National Security

Fifteenth Anniversary of the Iraq War – Messing Up the End Game In Mosul

Monday marked the 15th anniversary of George W. Bush announcing war against Iraq. Since then, Saddam Hussein has been removed, captured, and killed, the US faced a years-long insurgency, essentially won the war with the surge, and then abandoned the peace to give rise to ISIS. The continued efforts to rebuild Mosul, and the government’s seeming inability to win the peace, is a key microcosm of the 15-year effort. The city is a flashpoint for sectarian tension, and because ISIS exploits trauma, poverty, cultural malaise, and US failure to secure peace after battlefield victory, rebuilding the city is a vital front in the war on terror.

The city of Mosul fell to ISIS in 2014. At the time it was a vibrant, venerable, and diverse city of 1.4 million, with one of the most prestigious universities and historic sites in the region. The weak Iraqi government had to regroup its forces—by October 2016, Iraqi forces supplemented by American advisers and air strikes began the long battle to clear the city. By July, the city had been cleared.

The physical scars in the city are tremendous. The dense urban terrain and narrow alleys, particularly on the west side of the city, required extensive air strikes and became prime locations for ISIS improvised explosive devices. The rubble is described as apocalyptic—on the way out, ISIS torched and blew up many buildings, including Mosul University’s famed library with millions of manuscripts and a rare 10th Century Quran. Relief agencies report that it will take many years to remove all of the unexploded ordnances deliberately hidden or left behind in the city.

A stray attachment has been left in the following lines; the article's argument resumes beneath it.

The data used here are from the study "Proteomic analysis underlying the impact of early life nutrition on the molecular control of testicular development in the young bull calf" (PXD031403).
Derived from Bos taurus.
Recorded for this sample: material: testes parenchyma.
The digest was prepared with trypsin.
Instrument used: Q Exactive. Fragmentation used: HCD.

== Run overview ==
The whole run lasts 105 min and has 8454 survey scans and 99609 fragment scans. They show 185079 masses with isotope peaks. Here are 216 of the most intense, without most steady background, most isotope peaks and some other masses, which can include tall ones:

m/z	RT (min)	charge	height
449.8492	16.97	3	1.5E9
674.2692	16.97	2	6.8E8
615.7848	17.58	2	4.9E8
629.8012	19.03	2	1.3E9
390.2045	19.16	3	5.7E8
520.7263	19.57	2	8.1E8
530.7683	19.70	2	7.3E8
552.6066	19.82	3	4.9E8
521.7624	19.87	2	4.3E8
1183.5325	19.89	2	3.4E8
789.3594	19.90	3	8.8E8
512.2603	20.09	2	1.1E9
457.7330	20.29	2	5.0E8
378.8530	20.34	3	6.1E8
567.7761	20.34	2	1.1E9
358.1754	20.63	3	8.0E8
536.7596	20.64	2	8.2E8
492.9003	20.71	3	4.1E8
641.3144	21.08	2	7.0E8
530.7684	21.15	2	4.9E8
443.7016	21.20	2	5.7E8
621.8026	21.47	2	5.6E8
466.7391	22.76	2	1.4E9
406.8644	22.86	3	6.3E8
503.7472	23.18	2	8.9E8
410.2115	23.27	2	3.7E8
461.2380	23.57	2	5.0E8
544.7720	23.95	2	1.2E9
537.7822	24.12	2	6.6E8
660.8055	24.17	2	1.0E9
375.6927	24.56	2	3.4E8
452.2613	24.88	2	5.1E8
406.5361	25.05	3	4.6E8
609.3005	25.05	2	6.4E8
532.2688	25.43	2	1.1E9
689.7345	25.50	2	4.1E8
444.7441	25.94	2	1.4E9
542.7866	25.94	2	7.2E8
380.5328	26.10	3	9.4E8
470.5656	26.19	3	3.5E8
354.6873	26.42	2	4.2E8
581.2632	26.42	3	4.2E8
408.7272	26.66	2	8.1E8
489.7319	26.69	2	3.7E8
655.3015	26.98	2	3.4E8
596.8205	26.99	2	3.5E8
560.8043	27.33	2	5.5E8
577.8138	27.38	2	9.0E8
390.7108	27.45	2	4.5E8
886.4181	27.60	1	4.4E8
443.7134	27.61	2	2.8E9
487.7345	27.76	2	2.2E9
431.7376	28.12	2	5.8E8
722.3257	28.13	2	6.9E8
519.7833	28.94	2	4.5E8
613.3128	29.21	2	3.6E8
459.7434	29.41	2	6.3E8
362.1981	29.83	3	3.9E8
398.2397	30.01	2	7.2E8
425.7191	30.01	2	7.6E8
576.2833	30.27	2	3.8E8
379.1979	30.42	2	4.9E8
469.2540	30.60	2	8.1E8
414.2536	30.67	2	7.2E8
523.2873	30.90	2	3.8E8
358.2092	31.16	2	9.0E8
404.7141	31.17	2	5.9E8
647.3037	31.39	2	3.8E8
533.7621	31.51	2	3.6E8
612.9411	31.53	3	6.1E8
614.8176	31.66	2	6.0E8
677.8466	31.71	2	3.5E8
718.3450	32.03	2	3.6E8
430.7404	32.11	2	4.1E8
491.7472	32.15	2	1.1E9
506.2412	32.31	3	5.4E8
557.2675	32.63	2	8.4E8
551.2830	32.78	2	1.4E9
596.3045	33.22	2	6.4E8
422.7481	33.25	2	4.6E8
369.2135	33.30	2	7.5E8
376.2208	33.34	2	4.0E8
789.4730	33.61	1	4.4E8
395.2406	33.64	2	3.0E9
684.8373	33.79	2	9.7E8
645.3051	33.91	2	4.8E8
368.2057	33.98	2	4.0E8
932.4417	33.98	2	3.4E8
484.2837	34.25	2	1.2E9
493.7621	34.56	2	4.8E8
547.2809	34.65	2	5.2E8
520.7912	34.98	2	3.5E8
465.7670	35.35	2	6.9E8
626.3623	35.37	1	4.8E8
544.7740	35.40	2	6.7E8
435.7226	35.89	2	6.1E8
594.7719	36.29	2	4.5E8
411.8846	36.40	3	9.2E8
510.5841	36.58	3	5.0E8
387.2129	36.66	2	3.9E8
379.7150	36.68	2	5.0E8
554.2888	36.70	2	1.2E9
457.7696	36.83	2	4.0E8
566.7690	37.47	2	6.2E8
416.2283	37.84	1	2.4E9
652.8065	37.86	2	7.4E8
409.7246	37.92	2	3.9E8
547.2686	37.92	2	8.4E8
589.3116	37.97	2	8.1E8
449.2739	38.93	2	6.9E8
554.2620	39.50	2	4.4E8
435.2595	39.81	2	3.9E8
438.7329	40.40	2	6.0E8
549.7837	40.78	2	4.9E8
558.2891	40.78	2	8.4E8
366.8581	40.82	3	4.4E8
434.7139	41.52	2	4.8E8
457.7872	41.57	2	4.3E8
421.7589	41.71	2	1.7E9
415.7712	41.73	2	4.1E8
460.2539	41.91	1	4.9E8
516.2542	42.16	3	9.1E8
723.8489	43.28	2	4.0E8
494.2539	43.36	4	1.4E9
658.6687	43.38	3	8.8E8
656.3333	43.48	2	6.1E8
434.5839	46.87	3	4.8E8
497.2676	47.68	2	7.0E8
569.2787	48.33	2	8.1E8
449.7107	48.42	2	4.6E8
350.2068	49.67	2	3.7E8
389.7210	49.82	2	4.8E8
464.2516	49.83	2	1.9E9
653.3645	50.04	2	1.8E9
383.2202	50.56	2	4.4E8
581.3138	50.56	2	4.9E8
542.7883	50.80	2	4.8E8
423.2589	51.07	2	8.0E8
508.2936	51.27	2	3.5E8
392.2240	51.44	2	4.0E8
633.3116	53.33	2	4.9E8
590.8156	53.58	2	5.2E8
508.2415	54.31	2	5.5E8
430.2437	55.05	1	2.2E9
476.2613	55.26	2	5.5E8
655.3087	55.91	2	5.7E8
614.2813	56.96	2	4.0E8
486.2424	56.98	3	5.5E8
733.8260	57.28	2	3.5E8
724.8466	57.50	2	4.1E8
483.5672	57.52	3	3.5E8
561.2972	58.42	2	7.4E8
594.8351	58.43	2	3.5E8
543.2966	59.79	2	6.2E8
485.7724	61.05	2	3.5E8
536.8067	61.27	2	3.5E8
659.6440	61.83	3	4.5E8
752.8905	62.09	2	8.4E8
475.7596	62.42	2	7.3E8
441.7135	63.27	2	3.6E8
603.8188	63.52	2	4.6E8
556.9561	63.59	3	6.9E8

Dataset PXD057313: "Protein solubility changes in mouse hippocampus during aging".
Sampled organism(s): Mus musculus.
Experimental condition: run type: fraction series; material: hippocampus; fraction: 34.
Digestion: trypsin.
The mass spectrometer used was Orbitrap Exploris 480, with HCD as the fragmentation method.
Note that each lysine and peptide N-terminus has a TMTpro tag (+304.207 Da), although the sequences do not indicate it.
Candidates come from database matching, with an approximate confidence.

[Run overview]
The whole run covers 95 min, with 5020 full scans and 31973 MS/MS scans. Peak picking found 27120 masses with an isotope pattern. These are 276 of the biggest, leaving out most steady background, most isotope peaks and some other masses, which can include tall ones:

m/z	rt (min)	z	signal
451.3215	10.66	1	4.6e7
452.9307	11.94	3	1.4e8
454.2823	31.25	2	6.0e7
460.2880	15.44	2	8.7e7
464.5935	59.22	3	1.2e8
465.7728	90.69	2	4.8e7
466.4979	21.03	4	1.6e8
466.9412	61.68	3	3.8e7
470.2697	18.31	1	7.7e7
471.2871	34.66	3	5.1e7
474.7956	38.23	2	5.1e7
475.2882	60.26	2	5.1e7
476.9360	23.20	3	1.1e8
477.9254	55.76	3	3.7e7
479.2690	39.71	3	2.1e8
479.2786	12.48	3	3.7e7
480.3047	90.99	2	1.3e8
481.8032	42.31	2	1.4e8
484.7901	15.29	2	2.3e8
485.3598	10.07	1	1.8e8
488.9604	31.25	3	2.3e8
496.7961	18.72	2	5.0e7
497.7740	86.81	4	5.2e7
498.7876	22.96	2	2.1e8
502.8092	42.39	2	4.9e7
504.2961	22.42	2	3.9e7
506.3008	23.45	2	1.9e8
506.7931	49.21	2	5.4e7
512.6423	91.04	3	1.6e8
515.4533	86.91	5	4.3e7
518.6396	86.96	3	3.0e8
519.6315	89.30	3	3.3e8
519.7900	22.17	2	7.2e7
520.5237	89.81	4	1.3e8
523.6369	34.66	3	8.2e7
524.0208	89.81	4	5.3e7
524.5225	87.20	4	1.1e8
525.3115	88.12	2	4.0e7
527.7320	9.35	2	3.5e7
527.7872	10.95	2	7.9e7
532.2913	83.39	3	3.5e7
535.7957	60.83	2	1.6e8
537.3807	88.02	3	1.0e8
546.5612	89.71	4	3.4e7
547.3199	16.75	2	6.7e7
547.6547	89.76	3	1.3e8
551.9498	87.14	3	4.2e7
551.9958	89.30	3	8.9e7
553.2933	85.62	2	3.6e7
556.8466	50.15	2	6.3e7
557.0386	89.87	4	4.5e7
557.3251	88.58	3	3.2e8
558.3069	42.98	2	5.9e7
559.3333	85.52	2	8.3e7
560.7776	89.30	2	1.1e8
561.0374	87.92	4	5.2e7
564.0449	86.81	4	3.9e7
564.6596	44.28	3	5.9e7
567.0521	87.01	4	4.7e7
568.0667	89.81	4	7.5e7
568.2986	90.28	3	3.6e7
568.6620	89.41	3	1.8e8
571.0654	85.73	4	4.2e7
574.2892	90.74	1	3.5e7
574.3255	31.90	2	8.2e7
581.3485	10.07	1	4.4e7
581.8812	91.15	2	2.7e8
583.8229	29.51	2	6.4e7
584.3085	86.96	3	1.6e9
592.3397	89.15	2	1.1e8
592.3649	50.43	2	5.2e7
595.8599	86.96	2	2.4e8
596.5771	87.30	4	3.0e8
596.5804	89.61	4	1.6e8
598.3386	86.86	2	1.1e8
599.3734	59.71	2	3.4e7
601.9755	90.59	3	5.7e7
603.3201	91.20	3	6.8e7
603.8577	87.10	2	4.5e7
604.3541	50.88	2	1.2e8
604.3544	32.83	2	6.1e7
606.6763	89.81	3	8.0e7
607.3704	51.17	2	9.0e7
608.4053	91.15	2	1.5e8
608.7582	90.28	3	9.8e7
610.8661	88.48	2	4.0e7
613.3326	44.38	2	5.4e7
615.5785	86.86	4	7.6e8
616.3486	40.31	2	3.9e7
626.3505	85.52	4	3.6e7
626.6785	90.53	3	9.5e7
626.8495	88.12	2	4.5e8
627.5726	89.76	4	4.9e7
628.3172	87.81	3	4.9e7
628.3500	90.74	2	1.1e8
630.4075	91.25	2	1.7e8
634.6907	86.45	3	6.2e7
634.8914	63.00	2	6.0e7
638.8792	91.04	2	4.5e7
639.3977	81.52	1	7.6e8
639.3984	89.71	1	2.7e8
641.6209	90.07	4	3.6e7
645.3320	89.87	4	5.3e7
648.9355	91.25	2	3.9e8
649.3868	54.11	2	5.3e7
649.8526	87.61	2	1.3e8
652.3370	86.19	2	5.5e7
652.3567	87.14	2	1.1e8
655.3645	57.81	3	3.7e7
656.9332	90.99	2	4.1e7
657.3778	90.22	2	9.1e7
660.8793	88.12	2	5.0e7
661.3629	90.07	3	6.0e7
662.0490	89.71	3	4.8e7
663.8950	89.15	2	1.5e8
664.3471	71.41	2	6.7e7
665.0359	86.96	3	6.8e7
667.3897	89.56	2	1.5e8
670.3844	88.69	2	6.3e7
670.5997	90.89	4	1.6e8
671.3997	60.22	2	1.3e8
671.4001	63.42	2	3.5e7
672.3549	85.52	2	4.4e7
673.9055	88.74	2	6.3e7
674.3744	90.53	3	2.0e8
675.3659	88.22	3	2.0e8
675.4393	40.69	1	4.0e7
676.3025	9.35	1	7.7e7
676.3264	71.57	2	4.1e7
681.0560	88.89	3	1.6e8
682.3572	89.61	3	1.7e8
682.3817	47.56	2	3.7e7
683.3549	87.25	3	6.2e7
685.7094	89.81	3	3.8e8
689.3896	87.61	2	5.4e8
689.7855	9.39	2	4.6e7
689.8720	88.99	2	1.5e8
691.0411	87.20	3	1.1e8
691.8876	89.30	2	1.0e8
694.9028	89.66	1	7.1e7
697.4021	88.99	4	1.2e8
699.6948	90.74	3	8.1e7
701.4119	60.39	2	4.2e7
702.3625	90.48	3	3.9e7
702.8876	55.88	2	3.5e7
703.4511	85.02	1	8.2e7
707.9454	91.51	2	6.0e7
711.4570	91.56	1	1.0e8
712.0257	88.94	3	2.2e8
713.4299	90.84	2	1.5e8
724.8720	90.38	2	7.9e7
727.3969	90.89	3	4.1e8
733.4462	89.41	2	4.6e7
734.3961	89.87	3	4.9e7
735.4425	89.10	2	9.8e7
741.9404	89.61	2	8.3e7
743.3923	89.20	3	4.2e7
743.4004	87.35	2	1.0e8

Suicide bombers targeted hospitals to prevent ISIS commanders being treated there from giving up vital intelligence. Junkyards of burned vehicles still line the highway for thousands of yards. ISIS bombed the famed al-Nuri mosque and the leaning al-Hadba minarets that were as iconic for the city as the Eiffel Tower is for Paris. Bridges were destroyed during the fighting, so the east and west sides of the city are still separated.

Leaning al-Hadba Minaret in Mosul, Iraq. (Credit: Wikimedia Commons)

There are temporary bridges across the river, but it can take hours to cross from one side to the other. East Mosul, with its relatively easier fighting, is faring much better than the west side, where people lack clean water, electricity, and access to health care. Over the months, the thousands of wounded residents have shifted the healthcare burden from the need to handle traumatic injuries, to rehabilitation and longer-term care. Unfortunately, few hospitals and medical facilities have the resources to step in.